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Adding Custom Pages to Control Panel Applets

, 3 Apr 2001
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This article shows how to add your own pages to Control Panel applets by writing a property sheet handler.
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Introduction

After writing my tutorial on property sheet shell extensions, I had some folks ask me how to go about customizing pages in Control Panel applets. The procedure is very similar to writing a "normal" property sheet extension, so I have written this article that summarizes how to do it.

I classified this article as intermediate level, as you should already be familiar with property sheet extensions, the COM interfaces involved and their methods, and how to code property pages in straight SDK calls. If you need a refresher, see my tutorial.

Also keep in mind that customizing Control Panel applets shouldn't be done lightly. If you're writing custom driver software (e.g., something like Microsoft's IntelliPoint or IntelliType), then it's perfectly reasonable. But if you just have a little wallpaper-switching program, you'd be better served to write your own configuration app instead of adding to the already-crowded Display Control Panel.

The sample project for this article is a simple extension that adds two custom pages to the Display applet.

The Extension Interfaces

As with a normal property sheet extension, a Control Panel extension implements two interfaces: IShellExtInit and IShellPropSheetExt. The sequence of method calls is a bit different from normal property sheet extensions. The sequence goes like this:

  • IShellExtInit::Initialize() is called first, but since there are no files to be selected, the pidlFolder and lpdobj parameters are both NULL. You can perform any one-time initialization in Initialize().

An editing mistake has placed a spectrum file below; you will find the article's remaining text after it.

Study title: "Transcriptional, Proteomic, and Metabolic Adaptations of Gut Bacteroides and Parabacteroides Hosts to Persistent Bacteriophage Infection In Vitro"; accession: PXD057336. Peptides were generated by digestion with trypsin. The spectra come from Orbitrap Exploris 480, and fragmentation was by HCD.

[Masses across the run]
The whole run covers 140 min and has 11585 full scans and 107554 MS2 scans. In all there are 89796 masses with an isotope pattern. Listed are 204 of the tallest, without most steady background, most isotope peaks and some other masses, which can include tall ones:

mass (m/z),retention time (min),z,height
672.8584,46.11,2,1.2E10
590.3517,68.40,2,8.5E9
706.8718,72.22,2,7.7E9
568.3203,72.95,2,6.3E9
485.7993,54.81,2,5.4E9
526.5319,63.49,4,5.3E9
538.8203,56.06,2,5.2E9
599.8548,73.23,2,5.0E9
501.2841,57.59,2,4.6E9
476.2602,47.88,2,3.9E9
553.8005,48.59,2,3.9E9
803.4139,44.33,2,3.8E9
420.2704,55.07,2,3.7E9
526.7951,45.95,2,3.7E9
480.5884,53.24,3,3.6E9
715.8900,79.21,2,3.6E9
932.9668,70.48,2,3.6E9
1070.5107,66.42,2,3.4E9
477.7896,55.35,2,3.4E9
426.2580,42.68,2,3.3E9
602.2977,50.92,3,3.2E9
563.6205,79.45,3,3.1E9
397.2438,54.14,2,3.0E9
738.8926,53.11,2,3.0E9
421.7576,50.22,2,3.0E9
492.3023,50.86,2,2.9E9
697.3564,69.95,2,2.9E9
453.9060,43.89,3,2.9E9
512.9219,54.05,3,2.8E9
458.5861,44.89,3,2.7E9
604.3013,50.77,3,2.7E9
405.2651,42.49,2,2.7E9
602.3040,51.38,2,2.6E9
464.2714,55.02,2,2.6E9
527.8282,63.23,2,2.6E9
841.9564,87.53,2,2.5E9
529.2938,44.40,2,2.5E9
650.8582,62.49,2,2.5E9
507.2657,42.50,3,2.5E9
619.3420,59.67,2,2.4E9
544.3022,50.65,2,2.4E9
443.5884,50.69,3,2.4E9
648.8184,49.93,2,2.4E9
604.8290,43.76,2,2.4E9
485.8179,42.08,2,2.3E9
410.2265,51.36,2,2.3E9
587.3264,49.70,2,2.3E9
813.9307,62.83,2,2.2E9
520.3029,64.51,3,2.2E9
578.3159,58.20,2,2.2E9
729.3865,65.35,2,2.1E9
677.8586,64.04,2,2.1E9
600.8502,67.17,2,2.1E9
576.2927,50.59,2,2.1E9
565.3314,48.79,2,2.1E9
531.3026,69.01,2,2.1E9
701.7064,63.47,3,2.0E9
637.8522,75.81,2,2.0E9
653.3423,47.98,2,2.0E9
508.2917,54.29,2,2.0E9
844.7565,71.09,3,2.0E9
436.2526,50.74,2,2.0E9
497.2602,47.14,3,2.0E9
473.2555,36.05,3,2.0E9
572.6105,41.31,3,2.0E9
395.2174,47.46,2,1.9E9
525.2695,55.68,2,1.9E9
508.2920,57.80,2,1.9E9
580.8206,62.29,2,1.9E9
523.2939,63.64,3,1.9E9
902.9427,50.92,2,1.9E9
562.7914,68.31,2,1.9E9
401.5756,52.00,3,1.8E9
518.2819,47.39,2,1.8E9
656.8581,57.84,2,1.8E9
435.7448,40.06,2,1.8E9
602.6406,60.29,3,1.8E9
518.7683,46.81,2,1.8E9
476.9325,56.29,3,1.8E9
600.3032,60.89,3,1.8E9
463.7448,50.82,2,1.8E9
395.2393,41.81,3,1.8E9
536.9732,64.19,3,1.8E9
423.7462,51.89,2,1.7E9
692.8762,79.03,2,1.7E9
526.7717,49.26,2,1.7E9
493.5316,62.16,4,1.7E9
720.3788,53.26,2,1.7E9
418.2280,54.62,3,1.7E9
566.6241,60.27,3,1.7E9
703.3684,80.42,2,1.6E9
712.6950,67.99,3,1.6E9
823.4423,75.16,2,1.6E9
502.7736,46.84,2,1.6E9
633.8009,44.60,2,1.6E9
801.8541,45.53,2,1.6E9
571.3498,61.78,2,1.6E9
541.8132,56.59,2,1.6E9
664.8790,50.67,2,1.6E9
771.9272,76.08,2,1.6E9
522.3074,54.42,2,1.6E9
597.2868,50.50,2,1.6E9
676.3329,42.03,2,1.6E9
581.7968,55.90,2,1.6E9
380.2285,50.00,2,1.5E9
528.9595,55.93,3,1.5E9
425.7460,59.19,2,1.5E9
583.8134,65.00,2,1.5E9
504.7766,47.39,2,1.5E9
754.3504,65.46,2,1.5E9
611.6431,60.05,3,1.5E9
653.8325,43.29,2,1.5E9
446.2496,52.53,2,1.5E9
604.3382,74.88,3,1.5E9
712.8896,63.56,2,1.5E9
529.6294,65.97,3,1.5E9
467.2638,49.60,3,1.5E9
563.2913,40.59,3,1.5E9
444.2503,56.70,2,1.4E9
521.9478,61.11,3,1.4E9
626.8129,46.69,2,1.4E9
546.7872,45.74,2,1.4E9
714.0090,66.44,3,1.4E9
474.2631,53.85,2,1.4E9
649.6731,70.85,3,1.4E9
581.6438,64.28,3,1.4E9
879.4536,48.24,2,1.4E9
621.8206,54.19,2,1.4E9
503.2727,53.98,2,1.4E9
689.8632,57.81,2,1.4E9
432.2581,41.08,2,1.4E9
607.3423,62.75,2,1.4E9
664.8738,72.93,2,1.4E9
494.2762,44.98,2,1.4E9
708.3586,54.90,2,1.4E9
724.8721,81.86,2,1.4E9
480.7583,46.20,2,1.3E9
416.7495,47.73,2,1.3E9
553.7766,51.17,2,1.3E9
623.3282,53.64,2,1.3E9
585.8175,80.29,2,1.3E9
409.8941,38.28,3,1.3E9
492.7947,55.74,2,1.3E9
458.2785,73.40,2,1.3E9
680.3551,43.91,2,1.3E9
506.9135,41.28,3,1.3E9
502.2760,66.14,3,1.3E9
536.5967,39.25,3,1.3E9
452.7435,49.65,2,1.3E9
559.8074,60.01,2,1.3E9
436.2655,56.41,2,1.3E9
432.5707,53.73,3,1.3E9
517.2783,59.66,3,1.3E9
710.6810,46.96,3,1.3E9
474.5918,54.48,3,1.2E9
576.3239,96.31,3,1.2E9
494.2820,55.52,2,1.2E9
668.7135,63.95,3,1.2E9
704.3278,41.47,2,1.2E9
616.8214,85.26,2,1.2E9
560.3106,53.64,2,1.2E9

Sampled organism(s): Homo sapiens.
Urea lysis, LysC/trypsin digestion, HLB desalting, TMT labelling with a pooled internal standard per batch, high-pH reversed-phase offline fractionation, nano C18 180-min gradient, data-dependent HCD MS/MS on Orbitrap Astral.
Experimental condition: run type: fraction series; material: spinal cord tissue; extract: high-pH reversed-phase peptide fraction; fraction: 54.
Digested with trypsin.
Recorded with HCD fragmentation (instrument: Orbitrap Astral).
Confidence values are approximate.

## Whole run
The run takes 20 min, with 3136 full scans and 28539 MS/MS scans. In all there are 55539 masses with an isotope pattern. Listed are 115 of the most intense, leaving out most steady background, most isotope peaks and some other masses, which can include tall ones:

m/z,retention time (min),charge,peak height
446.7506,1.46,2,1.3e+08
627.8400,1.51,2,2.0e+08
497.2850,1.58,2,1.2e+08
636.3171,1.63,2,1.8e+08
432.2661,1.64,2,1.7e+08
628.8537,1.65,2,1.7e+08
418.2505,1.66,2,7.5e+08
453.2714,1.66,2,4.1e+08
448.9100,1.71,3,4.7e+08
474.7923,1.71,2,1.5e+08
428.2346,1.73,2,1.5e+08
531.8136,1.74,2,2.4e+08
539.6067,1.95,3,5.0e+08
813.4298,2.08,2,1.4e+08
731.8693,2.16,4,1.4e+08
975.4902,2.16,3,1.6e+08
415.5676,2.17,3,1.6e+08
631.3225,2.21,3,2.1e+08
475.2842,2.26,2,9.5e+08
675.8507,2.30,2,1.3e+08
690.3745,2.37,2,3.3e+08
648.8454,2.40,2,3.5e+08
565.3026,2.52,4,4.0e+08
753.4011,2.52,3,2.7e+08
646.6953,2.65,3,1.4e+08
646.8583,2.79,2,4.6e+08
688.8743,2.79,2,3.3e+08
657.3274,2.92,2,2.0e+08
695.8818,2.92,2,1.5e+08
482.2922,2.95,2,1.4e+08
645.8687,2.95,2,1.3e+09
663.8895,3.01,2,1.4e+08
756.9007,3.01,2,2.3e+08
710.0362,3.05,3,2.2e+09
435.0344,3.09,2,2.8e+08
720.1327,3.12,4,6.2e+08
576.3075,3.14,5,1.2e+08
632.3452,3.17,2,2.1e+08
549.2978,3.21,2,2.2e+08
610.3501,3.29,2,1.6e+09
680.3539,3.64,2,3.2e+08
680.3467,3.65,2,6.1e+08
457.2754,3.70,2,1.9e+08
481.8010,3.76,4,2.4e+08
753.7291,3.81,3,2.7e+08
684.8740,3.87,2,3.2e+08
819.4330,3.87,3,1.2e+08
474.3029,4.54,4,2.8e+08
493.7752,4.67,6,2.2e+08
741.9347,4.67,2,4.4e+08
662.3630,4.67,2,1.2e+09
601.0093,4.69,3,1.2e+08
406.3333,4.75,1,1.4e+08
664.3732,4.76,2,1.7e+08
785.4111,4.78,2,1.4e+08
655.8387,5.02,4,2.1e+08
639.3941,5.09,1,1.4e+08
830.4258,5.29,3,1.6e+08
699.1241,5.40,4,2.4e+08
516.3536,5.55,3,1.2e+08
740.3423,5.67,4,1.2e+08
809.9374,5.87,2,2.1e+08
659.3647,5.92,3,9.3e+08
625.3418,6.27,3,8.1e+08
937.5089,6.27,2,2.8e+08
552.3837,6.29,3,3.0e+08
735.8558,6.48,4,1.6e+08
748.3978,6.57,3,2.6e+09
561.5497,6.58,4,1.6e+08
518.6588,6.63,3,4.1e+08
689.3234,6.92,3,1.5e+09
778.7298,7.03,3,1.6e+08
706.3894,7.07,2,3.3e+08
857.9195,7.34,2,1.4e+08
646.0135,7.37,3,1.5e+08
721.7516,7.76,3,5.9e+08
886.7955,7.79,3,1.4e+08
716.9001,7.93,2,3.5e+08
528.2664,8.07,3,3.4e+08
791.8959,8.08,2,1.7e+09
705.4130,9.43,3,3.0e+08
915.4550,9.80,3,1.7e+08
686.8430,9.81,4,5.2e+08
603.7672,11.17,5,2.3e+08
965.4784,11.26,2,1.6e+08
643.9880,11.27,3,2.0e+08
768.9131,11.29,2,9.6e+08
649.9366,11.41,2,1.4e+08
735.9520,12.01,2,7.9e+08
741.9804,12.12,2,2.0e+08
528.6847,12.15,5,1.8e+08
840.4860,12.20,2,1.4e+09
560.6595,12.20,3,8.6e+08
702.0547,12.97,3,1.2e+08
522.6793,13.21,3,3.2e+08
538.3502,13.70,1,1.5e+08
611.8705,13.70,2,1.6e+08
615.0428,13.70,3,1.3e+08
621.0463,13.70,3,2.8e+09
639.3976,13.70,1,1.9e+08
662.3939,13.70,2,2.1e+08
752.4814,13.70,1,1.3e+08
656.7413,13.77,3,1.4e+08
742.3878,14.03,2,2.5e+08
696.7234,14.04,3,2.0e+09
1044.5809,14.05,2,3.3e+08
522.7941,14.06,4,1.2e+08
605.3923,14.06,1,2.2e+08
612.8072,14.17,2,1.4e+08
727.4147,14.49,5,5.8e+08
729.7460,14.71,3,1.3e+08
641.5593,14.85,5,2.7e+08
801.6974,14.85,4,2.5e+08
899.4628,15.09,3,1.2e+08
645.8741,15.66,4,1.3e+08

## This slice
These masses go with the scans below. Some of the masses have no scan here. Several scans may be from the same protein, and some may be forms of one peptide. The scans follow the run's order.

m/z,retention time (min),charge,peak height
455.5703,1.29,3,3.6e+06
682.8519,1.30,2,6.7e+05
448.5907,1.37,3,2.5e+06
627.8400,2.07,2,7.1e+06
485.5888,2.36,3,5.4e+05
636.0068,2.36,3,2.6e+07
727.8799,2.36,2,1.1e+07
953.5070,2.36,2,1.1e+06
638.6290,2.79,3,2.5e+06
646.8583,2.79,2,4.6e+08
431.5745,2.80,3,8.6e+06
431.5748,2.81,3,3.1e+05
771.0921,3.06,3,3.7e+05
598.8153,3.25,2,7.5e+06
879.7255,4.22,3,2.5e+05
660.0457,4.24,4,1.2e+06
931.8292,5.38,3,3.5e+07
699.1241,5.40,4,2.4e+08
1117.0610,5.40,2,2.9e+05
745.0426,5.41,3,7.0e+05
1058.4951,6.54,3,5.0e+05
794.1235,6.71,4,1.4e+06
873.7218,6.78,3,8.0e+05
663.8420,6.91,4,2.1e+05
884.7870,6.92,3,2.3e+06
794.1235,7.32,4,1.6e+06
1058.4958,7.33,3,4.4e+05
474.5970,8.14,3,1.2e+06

• IShellPropSheetExt::ReplacePage() is called once for each page that is replaceable, if the applet allows pages to be replaced. You can replace one page in each ReplacePage() call; I'll explain this below.
  • IShellPropSheetExt::AddPages() is called once. You can add as many pages as you like in AddPages().

The big difference is the ReplacePage() method, which went unused in normal property sheet extensions. Certain Control Panel applets let extensions replace pages in the property sheet. You can find the exact pages and applets in the cplext.h file, but I've summarized them here:

  • Display applet: You can replace the Background page.
  • Keyboard applet: You can replace the Speed page.
  • Mouse applet: You can replace the Buttons and Motion pages.

The initialization interface

As I mentioned above, IShellExtInit::Initialize() is called, but since there is no selection in a Control Panel applet, the parameters are meaningless. If you have any one-time initialization to do, Initialize() is a good place to do it.

The property sheet interface

The Display applet allows extensions to replace one page (Background), so the IShellPropSheetExt::ReplacePage() method is called once. An extension can just return S_OK if it doesn't want to replace the page. If the extension does want to replace the page, it creates a new property page and the applet displays it in place of the built-in Background page.

The prototype for ReplacePage() is:

HRESULT IShellPropSheetExt::ReplacePage (
    UINT uPageID,
    LPFNADDPROPSHEETPAGE lpfnReplaceWith,
    LPARAM lParam );

The parameters are:

uPageID
A constant from cplext.h that indicates which page the applet is querying for. For example, the Display applet calls ReplacePage() with uPageID set to CPLPAGE_DISPLAY_BACKGROUND to indicate the extension can replace the Background page. In applets that allow more than one page to be replaced (such as the Mouse applet), ReplacePage() is called once for each page.
lpfnReplaceWith, lParam
lpfnReplaceWith is a function pointer that the extension calls to actually replace the page. lParam is a value that's meaningful to the shell and gets passed to the lpfnReplaceWith function.